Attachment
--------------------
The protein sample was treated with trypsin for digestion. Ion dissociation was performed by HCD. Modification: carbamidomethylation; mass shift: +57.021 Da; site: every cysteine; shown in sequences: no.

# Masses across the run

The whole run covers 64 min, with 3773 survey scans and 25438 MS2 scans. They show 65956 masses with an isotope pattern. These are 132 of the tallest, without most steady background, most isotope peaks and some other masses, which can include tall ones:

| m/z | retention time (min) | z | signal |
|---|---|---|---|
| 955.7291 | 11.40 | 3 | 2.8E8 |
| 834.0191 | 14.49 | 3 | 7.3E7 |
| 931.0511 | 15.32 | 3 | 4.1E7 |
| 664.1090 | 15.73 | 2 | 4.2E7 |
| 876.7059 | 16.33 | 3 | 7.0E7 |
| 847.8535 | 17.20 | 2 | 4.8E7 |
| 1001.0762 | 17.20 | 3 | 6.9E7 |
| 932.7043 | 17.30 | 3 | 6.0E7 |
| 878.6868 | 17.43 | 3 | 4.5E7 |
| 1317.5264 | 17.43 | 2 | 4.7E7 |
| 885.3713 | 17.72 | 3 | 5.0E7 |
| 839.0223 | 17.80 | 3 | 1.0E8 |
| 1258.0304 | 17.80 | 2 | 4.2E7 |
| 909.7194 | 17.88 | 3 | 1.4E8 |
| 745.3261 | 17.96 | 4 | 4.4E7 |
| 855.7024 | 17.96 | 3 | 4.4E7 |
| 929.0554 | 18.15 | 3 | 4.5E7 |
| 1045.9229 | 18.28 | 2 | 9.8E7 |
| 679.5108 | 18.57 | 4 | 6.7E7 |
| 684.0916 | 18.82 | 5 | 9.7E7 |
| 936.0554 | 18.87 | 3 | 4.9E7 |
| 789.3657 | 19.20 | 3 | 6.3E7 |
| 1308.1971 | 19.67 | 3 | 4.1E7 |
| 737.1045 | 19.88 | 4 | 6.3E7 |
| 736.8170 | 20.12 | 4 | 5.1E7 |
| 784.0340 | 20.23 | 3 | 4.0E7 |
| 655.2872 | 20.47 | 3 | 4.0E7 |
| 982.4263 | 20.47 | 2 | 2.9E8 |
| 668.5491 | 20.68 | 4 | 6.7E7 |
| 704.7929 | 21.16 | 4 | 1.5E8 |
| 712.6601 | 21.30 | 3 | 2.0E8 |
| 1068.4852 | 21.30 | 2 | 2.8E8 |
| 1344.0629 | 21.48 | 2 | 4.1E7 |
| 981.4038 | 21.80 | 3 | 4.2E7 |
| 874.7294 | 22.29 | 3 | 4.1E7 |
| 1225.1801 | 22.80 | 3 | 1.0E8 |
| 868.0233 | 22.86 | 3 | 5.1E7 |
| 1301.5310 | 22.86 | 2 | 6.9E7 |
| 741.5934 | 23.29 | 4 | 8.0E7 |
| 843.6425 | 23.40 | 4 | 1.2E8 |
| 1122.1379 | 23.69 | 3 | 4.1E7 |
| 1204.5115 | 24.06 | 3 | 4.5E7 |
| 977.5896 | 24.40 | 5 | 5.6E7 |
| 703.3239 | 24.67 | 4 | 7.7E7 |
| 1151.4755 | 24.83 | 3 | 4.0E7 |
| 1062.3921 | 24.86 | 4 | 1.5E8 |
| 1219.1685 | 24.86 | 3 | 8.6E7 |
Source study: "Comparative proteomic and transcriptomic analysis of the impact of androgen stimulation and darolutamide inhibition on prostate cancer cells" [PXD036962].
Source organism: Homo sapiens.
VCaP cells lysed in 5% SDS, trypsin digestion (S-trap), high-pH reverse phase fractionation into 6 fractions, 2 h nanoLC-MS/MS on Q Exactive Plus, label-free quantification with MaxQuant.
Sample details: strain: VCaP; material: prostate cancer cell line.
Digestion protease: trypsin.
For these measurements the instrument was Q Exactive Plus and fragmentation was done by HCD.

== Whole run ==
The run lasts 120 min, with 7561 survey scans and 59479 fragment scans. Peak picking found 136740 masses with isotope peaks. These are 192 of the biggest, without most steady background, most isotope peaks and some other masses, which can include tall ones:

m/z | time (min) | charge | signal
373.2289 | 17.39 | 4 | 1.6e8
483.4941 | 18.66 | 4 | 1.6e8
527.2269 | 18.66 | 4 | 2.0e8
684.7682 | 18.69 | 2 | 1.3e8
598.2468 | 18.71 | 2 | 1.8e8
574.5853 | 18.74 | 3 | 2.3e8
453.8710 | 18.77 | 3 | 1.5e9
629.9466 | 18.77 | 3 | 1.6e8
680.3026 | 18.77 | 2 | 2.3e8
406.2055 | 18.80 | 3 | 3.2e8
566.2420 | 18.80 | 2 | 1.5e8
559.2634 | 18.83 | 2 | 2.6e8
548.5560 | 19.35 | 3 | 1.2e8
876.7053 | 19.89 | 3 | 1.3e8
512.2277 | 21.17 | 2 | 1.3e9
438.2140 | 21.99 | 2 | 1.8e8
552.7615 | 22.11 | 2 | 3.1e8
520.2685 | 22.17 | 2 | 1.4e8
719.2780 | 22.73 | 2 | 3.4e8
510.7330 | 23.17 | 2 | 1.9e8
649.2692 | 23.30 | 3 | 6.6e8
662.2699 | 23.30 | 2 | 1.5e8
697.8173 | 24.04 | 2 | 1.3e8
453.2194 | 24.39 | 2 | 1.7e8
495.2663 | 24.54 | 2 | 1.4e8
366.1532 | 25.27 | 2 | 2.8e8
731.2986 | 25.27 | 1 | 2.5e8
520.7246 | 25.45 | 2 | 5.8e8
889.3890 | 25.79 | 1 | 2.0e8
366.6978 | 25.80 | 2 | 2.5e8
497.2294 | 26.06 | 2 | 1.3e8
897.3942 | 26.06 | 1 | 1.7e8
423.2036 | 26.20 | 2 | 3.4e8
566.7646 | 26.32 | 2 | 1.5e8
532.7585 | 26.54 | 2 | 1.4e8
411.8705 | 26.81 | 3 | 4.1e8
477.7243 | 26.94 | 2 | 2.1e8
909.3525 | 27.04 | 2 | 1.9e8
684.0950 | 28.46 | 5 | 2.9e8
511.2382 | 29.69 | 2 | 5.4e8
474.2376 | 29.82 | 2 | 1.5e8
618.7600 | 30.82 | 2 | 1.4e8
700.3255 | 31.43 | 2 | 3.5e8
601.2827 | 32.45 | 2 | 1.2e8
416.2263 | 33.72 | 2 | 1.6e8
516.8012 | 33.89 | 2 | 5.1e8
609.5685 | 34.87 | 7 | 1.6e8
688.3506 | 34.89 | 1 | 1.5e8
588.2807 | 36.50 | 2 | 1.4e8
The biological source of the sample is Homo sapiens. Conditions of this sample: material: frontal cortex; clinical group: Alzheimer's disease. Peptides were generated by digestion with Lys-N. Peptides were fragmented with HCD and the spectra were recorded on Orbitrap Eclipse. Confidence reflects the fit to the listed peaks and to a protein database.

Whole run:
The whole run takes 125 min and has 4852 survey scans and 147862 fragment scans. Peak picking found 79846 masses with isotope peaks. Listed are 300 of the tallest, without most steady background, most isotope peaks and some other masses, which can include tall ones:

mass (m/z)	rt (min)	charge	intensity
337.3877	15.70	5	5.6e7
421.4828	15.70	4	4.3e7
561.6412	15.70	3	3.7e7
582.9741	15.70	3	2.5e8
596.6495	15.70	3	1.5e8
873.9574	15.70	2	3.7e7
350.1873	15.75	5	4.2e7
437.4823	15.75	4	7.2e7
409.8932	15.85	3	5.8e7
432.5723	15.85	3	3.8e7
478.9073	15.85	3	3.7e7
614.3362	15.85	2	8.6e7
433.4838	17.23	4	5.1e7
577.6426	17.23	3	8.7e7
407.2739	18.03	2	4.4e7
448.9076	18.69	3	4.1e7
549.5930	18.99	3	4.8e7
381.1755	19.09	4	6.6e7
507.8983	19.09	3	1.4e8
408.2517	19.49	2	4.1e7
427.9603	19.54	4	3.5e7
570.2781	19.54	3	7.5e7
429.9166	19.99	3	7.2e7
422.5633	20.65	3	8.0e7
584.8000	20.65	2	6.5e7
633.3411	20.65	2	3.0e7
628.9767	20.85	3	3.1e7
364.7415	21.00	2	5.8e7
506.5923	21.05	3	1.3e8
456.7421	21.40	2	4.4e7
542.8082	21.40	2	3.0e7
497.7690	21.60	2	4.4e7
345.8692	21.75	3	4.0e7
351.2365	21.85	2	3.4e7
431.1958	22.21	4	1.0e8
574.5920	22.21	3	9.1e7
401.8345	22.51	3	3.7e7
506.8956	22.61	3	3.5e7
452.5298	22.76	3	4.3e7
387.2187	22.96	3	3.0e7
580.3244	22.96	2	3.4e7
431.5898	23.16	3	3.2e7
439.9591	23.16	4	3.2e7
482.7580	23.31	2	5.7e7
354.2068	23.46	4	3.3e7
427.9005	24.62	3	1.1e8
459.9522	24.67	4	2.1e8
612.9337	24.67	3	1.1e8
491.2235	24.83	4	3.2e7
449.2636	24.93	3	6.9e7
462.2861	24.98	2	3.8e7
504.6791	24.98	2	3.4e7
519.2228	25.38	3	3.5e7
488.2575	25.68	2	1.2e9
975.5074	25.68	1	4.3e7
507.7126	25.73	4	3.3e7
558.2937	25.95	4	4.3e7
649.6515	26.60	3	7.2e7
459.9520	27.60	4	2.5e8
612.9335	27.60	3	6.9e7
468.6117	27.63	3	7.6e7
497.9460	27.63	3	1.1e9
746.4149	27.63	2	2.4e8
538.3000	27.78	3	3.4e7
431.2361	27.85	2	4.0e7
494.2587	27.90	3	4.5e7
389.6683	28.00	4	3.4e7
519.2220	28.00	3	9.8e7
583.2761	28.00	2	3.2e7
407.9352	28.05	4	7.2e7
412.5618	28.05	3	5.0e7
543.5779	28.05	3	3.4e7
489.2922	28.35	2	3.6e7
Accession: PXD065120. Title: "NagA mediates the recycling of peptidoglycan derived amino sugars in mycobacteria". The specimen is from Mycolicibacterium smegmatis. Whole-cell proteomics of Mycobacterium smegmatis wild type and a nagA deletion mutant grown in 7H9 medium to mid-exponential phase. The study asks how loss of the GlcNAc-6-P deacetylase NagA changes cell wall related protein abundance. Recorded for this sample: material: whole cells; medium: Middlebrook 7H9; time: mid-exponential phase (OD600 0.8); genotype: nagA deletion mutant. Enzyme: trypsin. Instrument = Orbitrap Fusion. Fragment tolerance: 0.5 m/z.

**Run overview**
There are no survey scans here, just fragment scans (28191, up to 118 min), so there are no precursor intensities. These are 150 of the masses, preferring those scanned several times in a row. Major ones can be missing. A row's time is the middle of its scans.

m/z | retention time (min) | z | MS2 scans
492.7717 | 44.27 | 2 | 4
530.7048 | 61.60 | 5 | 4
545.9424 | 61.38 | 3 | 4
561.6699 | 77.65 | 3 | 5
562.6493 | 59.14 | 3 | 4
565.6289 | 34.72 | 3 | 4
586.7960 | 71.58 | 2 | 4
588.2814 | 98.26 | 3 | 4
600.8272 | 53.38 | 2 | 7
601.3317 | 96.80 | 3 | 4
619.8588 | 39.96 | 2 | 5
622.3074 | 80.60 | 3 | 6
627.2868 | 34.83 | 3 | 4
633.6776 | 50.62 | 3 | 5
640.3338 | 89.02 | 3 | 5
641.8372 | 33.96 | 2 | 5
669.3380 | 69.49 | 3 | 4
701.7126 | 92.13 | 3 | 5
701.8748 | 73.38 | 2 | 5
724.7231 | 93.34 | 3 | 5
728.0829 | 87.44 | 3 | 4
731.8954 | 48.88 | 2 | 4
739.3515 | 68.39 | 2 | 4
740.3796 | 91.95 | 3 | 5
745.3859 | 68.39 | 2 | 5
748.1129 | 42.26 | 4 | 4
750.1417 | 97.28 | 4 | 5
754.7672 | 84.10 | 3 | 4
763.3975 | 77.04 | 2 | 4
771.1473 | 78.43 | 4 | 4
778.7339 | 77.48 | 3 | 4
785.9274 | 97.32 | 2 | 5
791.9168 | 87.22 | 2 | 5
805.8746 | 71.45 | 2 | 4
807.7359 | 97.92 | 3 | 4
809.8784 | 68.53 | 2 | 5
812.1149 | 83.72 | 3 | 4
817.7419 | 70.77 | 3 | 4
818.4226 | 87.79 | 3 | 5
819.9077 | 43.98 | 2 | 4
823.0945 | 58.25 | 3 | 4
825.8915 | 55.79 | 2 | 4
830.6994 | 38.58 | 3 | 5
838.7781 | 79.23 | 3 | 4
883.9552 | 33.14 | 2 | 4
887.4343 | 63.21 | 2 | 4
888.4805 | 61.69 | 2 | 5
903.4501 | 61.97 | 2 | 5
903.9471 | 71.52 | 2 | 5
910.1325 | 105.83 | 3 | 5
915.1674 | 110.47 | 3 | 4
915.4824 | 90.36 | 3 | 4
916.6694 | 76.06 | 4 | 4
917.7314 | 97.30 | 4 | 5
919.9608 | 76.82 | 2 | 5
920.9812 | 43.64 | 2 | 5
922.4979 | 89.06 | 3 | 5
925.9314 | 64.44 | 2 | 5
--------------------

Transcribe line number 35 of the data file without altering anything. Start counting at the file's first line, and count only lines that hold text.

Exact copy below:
| 704.7929 | 21.16 | 4 | 1.5E8 |